In my 40+ years, I know many things for sure – I had amazing hair in college and it was a mistake to straighten it, there’s no one right way to parent so just mind your business, the stupid things people do are because of fear, the awesome things people do are because of love, and my father is a feminist. He just doesn’t know it.
No need to discuss most of these, but, I’ll say if you saw my hair in college, you would send me hate mail for straightening it. What we do need to discuss is my final thought.
My father is a feminist.
So what? Maybe yours is too. My daughter’s father is a feminist. Lots of fathers are feminists. Let me explain.
My dad is a Mexican immigrant and if you don’t know many – they’re not exactly known for their “girl power” mindset. They’re stereo-typically more of a “did you make my dinner yet” kind of crew. An unlikelier feminist you will not find. And yet, in his own way, my father is a feminist.
Yes, growing up I had to do all the “girl chores” – dishes, laundry, cooking. But, my dad also taught me the difference between a Phillips-Head and a flathead (look it up if you don’t know), how to change, clean and sharpen a mower blade, how to drive a bulldozer, bait a hook, and that getting dirty was just as acceptable for me as it was his crew of all guys.
He didn’t tell me to step aside when it was time to do the hard work or lift the heavy thing or drive the big machine. He called me over, told me what to do, and expected me to do it. And he didn’t let one of the guys push me aside. I stood side-by-side with them as their equal. Yes, they could lift more than me (they were 10-20yrs my senior) but I hung in there and did my part.
Because my father is a feminist.
For as long as I can remember, he told me I could do whatever I wanted so long as I worked hard. But he did more than just tell me because, let’s be honest, we all tell our kids that.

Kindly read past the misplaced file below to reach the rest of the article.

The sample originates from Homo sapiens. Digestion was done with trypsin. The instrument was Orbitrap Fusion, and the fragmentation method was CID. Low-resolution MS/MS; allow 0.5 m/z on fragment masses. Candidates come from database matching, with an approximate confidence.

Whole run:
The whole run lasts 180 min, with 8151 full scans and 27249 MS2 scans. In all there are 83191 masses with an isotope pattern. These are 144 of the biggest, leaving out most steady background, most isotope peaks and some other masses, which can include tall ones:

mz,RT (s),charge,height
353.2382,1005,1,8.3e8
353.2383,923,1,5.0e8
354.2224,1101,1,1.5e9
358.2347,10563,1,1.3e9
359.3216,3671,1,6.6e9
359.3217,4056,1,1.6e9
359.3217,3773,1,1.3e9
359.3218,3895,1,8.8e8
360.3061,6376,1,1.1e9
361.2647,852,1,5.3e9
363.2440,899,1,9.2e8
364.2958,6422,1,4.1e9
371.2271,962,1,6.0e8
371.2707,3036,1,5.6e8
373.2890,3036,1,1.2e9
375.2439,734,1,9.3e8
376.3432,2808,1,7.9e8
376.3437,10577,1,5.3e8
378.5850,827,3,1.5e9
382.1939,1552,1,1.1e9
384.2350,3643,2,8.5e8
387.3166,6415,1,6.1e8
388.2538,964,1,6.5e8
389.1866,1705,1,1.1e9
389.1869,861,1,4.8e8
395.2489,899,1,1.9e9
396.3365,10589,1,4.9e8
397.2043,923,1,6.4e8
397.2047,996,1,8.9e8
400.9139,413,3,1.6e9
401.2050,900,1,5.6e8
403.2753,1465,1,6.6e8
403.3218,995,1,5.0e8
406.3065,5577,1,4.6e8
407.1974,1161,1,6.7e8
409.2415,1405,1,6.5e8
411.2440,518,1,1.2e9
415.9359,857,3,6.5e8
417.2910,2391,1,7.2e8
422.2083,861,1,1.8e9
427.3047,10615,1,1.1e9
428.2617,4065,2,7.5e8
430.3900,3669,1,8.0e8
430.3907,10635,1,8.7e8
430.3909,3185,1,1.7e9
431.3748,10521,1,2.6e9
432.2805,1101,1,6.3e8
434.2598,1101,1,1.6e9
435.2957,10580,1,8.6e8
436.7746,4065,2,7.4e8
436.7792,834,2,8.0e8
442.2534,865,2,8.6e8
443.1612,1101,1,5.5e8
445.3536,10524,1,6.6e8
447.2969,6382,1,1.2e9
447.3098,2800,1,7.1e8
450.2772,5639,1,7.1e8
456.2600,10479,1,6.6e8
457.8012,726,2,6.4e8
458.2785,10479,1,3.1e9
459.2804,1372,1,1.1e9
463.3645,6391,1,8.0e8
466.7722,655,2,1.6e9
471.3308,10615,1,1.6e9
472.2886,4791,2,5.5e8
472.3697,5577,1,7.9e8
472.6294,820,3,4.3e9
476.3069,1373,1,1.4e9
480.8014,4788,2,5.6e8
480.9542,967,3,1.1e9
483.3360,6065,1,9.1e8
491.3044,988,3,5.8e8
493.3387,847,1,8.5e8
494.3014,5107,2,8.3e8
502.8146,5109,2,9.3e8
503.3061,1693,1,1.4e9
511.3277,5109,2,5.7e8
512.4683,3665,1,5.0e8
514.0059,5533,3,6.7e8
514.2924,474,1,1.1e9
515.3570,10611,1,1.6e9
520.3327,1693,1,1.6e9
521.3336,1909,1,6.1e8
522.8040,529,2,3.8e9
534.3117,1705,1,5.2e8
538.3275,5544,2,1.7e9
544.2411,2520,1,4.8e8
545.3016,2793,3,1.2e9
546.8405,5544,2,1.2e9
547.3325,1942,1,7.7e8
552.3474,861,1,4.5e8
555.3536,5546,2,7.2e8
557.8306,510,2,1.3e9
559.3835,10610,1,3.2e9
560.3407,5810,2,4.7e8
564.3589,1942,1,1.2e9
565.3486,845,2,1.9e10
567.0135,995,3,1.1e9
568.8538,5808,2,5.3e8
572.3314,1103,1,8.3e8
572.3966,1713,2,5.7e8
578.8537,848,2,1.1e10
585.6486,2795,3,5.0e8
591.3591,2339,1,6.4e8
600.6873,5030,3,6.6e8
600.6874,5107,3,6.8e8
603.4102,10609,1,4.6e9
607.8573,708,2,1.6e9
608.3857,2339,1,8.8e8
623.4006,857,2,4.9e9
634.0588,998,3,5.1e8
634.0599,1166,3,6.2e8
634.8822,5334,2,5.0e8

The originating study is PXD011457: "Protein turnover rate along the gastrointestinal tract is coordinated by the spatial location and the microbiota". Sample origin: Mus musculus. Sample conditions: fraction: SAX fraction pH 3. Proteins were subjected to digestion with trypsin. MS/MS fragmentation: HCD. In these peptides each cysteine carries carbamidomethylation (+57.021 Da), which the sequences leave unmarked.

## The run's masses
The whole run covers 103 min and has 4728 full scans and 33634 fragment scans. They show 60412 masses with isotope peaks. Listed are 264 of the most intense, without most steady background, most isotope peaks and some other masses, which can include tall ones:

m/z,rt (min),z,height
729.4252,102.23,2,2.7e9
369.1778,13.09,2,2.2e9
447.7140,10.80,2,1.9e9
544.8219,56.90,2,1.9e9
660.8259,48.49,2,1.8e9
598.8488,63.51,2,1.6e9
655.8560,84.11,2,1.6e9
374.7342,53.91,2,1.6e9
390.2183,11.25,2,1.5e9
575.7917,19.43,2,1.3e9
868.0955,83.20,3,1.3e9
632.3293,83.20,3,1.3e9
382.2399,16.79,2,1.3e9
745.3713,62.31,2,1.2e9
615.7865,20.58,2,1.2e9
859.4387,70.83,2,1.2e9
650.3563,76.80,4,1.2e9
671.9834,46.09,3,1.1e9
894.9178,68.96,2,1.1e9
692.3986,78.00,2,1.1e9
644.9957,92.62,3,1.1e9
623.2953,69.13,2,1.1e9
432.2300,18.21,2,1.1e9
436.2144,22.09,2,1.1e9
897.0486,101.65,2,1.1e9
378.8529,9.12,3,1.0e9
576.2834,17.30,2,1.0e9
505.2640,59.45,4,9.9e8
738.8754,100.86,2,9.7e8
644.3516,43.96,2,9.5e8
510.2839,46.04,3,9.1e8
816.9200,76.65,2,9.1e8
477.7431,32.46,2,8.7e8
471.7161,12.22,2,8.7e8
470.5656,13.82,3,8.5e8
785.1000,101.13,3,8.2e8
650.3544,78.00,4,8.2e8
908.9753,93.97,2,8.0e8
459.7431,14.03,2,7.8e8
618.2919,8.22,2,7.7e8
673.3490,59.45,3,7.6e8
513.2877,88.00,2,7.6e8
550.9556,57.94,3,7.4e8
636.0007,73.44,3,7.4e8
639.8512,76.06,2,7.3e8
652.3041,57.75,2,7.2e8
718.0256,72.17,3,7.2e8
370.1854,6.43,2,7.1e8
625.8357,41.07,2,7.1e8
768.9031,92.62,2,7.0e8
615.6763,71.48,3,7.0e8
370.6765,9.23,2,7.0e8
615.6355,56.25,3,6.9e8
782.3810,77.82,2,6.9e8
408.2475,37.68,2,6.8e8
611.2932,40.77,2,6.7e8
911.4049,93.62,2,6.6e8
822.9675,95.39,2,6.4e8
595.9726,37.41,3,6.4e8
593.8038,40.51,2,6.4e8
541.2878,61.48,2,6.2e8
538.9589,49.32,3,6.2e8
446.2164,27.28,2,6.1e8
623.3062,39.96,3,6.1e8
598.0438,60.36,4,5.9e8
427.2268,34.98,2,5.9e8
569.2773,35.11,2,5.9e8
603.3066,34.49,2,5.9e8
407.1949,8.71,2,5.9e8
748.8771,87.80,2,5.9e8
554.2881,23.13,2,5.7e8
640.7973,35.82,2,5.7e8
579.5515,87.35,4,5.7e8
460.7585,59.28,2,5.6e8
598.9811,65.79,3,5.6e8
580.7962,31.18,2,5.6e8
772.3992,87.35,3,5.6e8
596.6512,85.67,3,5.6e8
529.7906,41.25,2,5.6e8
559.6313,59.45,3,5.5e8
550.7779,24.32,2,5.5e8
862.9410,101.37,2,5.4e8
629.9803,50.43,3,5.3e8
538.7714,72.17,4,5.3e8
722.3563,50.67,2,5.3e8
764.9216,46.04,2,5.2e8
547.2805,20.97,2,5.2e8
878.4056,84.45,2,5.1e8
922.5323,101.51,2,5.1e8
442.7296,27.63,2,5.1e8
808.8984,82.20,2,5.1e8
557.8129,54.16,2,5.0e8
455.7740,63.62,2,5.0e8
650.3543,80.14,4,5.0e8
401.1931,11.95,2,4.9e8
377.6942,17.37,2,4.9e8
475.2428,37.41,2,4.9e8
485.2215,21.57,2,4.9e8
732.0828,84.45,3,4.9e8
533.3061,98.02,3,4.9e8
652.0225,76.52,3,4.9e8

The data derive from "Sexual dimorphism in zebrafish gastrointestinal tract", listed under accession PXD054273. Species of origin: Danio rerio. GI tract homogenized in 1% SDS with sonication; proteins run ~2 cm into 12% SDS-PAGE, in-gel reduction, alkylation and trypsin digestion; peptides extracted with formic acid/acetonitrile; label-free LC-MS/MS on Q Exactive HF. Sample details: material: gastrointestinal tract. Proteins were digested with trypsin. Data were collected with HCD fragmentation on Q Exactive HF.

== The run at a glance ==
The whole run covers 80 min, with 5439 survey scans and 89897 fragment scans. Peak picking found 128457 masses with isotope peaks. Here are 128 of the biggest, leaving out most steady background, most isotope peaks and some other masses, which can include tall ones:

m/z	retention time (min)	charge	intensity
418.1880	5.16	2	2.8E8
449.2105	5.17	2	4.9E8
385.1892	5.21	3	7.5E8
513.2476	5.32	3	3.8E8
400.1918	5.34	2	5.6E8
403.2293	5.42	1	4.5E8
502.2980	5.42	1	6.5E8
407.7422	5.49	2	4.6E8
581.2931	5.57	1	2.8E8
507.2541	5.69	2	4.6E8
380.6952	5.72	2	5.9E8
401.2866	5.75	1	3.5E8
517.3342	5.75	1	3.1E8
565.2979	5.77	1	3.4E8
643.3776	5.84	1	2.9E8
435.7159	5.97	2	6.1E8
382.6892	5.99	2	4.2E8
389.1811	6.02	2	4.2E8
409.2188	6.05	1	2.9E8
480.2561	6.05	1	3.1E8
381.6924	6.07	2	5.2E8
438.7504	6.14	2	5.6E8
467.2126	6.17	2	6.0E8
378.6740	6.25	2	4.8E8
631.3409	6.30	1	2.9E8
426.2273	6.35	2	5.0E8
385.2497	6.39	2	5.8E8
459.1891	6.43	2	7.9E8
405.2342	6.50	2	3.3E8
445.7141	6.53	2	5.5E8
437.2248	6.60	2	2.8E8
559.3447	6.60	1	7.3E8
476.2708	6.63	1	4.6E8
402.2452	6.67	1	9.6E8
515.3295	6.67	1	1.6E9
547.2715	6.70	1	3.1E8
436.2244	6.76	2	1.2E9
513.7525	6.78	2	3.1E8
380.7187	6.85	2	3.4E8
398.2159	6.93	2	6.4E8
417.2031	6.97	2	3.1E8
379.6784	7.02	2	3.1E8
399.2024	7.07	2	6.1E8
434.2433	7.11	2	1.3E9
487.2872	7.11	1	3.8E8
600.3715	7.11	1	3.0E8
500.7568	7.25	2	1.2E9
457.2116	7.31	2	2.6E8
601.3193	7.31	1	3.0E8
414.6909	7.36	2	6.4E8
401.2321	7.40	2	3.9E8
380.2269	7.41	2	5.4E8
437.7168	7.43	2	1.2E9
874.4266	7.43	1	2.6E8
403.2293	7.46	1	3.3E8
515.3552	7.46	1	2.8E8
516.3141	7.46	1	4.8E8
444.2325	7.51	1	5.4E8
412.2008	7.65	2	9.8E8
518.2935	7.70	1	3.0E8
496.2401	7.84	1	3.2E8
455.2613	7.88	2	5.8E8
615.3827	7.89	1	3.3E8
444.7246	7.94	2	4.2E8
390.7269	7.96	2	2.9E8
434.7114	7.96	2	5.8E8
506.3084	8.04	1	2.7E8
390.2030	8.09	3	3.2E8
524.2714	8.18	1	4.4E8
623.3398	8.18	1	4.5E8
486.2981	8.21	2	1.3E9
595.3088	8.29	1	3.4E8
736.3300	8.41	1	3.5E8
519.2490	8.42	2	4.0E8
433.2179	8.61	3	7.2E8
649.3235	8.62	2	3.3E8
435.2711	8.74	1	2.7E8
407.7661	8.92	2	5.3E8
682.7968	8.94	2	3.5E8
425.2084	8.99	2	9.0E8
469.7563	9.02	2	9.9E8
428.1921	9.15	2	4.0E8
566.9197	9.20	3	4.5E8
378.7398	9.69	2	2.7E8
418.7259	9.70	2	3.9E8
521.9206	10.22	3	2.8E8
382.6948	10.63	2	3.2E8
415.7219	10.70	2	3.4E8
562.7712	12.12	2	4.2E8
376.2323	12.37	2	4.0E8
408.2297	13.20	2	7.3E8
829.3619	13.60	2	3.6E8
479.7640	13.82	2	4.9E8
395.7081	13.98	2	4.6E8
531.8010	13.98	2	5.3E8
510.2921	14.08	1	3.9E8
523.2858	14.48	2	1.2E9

He said I could do whatever I wanted and then he made me actually do hard things. He made me do get-my-hands-dirty, sweat-streaming-down-my-face, endure-the-pain, feel-the-fear-and-do-it-anyway, I-don’t-think-I-can-do-this, hard things. He did more than just tell me. He made me KNOW I could do whatever I wanted.
So, why does any of this matter? It matters because we have to do more than just tell girls they can fix the broken world. We have to make them do hard things so they KNOW it. And we have to also teach our boys that girls can and girls will do the hard things and to not push them aside and to stand up for them if other guys try to push them aside.
Our country is broken. Hell, the world is broken. But it’s fixable, with get-our-hands-dirty, sweat-streaming-down-our-face, endure-the-pain, feel-the-fear-and-do-it-anyway, we-don’t-think-we-can-do-this, hard work.
I know this because my father is a feminist.
He doesn’t know it and if you told him he would laugh and laugh and completely deny it. That’s alright. He is. And because of him, so am I.
I’m proud of all the women who did the hard things to win their elections this week. I’m also proud of all the women and men who gave these ladies their votes because they know they can and know they will do the hard work needed to start to fix our country.
Maybe their fathers are feminists too.